They suspect the mother killed her baby because she knew it had a low chance of survival anyway. Tamarins rely on other adults to help raise their young, and there were few of these around when the mother made her fateful decision. So the primatologists think she terminated the investment in her offspring due to the low availability of helpers. The baby was simply born at a bad time, and as tamarins ovulate relatively quickly after giving birth, the mother, in terms of reproductive economics, made a cost effective decision.

That doesn’t explain why she then began to consume her young. In this instance, the mother only ate part of her infant’s corpse; the head, brain and a small part of his shoulder and neck. So she didn’t kill her offspring for its meat. But once dead, she probably gained some nutritional benefit by eating its brain, offsetting some of her costs in producing the baby.

But cannibalism can be about more than just individual survival. The compulsion it seems, can lead to one of the most impressive, complex and difficult to understand phenomenon among all animals.

Locust swarm (Image: BBC)

 

Eating your own may be the driver behind the mass migration, and swarming, of locusts, researchers have just announced.

Cannibalistic interactions have been shown before to be the driving force behind the collective mass movement of Mormon crickets and Desert locusts.

The basic idea here is that locusts combine into swarms because they are frightened of being eaten by each other.

But researchers have now provided the first evidence that cannibalism has an adaptive benefit for desert locusts, which form “bands” as they migrate en mass.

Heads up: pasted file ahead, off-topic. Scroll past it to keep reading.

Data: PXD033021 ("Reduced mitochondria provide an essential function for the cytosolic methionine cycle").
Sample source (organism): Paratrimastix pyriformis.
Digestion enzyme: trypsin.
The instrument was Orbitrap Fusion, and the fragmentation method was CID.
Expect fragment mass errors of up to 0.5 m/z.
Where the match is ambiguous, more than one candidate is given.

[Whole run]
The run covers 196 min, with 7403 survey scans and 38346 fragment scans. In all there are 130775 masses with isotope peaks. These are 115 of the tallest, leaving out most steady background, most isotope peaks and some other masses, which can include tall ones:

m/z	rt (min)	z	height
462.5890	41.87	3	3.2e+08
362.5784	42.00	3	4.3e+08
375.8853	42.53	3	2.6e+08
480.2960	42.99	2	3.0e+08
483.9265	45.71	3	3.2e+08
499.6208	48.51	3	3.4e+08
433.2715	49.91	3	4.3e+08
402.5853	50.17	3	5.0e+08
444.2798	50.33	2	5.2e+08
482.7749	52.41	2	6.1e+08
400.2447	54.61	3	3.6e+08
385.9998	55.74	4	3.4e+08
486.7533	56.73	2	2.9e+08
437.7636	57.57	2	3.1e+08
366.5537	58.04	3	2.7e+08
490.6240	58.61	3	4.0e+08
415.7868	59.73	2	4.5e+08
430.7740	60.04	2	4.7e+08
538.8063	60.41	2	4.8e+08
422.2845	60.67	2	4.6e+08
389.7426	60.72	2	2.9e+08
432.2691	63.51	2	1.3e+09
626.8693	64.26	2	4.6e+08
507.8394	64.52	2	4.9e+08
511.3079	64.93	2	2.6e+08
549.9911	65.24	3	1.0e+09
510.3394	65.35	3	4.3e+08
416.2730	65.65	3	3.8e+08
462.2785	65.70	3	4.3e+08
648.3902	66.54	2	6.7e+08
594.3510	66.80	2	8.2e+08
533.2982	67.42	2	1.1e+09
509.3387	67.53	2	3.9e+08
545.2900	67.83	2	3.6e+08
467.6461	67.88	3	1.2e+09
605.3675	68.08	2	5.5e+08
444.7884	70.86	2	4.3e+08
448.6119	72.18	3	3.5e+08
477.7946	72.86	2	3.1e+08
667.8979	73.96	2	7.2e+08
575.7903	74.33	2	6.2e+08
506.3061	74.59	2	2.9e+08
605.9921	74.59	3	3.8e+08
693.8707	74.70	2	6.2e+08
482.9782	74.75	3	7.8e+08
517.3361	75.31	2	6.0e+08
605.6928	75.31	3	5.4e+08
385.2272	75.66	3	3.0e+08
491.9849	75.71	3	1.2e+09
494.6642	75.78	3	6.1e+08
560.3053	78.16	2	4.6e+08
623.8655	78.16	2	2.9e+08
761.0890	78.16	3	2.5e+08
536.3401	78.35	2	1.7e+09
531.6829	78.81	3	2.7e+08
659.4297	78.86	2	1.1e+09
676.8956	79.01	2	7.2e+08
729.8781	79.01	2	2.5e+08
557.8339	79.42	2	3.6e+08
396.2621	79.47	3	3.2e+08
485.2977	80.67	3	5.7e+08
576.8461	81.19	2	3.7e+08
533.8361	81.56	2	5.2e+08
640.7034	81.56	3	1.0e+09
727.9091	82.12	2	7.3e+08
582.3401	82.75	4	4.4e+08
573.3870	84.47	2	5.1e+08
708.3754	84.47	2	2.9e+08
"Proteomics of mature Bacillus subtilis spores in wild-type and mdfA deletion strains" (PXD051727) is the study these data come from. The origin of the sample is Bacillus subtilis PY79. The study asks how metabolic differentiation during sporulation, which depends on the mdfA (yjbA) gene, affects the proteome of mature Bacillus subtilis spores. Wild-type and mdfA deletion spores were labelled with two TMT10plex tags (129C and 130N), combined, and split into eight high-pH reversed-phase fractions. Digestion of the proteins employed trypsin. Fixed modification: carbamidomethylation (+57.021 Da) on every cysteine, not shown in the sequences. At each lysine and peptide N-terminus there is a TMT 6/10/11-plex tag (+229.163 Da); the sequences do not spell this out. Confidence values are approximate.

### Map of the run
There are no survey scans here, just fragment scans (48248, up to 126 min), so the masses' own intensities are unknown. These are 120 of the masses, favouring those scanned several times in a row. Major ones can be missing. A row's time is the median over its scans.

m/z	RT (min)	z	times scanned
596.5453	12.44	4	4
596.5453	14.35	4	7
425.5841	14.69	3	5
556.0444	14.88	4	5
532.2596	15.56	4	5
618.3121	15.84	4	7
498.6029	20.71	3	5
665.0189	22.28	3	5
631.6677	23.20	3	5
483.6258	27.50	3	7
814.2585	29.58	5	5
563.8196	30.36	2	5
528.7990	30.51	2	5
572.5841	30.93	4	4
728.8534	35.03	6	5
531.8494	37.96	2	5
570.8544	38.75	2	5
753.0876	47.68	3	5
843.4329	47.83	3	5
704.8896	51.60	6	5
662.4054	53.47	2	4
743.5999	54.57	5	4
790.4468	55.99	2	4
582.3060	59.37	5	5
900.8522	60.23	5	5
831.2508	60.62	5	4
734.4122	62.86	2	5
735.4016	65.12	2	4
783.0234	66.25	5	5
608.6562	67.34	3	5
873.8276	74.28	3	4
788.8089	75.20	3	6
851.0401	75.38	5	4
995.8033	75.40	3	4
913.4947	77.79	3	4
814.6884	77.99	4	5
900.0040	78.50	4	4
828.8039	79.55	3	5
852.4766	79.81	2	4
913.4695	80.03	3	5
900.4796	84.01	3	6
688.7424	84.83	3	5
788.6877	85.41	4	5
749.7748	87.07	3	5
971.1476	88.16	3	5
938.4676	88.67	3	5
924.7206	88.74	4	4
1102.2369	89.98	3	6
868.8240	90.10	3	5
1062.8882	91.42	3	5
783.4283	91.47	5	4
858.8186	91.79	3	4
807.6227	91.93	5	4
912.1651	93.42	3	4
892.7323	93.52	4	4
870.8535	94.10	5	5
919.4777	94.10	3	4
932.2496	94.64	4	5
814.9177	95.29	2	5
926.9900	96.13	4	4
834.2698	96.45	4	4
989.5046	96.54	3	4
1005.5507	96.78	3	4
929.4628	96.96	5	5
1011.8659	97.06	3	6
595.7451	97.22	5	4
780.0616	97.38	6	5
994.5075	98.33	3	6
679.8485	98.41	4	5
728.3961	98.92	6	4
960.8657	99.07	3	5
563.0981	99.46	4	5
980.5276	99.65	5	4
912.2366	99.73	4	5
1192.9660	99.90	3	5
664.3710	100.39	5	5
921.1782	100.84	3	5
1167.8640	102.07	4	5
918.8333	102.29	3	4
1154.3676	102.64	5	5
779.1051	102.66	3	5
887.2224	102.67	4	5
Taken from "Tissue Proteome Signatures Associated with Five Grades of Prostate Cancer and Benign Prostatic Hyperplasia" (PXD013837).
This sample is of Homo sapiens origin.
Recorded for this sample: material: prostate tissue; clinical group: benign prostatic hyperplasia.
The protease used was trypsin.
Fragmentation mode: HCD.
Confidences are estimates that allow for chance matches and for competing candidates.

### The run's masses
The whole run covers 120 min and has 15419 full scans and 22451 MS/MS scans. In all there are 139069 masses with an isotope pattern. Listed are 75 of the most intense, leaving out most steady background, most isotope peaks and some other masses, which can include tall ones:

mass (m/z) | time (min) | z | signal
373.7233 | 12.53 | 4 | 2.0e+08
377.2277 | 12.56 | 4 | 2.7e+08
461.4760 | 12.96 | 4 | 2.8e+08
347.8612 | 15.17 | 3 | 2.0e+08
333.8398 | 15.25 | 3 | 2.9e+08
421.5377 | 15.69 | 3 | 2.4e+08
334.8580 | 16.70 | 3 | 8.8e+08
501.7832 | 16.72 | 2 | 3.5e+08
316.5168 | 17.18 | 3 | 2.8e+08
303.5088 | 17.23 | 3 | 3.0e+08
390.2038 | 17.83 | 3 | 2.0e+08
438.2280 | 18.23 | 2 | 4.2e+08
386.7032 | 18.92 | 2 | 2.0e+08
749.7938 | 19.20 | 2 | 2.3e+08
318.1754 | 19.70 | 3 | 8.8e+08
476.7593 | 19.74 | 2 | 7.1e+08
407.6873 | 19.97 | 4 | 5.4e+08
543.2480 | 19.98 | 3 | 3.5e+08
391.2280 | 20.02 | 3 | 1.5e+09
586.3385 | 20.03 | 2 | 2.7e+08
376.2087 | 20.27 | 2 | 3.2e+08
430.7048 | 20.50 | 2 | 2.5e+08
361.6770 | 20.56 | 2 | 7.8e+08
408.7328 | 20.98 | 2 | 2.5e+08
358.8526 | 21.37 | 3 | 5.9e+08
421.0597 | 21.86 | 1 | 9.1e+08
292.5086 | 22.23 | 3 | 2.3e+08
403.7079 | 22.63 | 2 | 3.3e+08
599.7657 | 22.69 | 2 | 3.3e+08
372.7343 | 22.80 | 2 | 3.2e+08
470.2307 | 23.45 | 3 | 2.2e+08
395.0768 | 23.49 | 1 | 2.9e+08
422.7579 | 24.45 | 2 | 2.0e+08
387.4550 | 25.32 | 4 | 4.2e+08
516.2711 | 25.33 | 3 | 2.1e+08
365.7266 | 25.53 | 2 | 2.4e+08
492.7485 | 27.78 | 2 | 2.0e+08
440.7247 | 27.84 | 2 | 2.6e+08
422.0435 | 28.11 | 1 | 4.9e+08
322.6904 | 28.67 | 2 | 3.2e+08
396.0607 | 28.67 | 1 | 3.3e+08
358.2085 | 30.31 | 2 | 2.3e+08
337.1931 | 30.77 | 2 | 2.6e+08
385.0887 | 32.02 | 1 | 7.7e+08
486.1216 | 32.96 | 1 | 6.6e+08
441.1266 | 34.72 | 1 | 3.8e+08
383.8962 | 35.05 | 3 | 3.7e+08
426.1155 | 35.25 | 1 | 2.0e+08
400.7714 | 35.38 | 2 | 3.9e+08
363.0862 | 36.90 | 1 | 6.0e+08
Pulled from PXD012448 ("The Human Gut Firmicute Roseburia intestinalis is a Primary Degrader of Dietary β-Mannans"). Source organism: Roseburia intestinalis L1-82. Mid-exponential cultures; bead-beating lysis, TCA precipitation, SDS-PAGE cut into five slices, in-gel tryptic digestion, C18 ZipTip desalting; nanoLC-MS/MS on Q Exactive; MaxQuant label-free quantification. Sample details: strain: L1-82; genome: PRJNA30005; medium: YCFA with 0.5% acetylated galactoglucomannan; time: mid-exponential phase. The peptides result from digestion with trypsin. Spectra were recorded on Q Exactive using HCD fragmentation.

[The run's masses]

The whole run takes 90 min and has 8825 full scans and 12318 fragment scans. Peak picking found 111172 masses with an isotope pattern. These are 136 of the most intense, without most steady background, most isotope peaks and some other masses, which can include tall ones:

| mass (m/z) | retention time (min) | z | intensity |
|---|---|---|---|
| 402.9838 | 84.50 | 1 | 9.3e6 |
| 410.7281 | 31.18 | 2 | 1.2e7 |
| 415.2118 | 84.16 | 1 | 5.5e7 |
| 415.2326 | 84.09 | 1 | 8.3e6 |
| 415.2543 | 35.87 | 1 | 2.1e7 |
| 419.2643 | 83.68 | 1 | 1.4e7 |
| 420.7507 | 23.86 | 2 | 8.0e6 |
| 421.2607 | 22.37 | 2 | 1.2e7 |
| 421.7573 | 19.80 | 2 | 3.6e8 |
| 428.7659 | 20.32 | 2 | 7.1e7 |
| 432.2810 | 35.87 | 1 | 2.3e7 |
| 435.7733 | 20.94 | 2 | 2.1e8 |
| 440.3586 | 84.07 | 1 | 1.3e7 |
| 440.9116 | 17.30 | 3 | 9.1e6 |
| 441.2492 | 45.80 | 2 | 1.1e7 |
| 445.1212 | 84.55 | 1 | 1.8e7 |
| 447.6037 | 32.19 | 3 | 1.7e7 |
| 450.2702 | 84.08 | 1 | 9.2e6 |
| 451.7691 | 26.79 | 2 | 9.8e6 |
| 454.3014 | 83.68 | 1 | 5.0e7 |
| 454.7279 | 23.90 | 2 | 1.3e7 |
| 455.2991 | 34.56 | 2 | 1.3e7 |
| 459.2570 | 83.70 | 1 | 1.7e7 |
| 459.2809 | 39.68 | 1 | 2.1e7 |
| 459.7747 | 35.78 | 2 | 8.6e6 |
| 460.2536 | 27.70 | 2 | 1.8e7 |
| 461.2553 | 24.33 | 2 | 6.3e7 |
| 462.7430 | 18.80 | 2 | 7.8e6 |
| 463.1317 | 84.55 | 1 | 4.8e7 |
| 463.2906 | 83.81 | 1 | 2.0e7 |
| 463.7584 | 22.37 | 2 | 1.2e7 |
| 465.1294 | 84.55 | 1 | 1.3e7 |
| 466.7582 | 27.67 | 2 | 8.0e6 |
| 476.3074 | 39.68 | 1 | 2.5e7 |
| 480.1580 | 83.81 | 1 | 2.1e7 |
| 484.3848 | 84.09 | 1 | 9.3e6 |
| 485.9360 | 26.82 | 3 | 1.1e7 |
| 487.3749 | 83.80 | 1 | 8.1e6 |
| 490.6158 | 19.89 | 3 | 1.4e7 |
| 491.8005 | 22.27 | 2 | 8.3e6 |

Australian plague locusts cannibalise other vulnerable locusts to compensate for a lack of protein in their diet. Individuals move forward to find new food, and avoid being eaten by each other, producing an advancing swarm.

But the scientists, led by Matthew Hansen of the University of Sydney, Australia, also show that locusts that are given the opportunity to eat each other on average survive longer and move further.

They call it the “lifeboat mechanism”; locusts actually have a better chance of surviving longer and travelling further if they all jump into a swarm together and become cannibals.

When times are tough, it seems, cannibalism can become a rather attractive option.

Gulf spill: the lost, dead whales

Matt Walker Matt Walker | 10:00 UK time, Wednesday, 20 April 2011

Oiled pecilans rescued after the spill in June 2010

It’s a natural disaster without an icon.

A year after the BP / DeepWater Horizon disaster that pumped oil into the Gulf of Mexico, and there is no single image of the disaster that sums up its ecological impact, and makes our green blood boil.

Think about it: can you remember an iconic image of an oil-soaked seal, a big-billed pelican struggling to free its tarred feathers from the brown waves, a sea otter choking on black gold?

Animals did die a plenty, and plenty of pictures of tarred wildlife were captured by photographers documenting the spill. But no one species bore the brunt, and by dying in its thousands acted as a sentinel to the spill's destructive power. No oiled humpback whale washed up ashore to galvanise and focus the eco outrage.

But on the anniversary of the largest oil spill in US history we are reminded of an important fact: just because there is no iconic victim of the spill, it doesn’t mean iconic animals weren’t seriously impacted.

Much of the ecological impact has so far been hidden, according to a BBC report today, partly because the spill happened out to sea, and oil was spilt directly onto the sea floor. But as time passes, scientists are slowly getting a better view of how much wildlife was affected.

In February, the BBC reported how video taken by US Navy deep sea submersible ALVIN is showing that the sea bottom around the site of the spill is littered with dead and dying sea fauna  - generally invertebrate worms, corals and sea fans.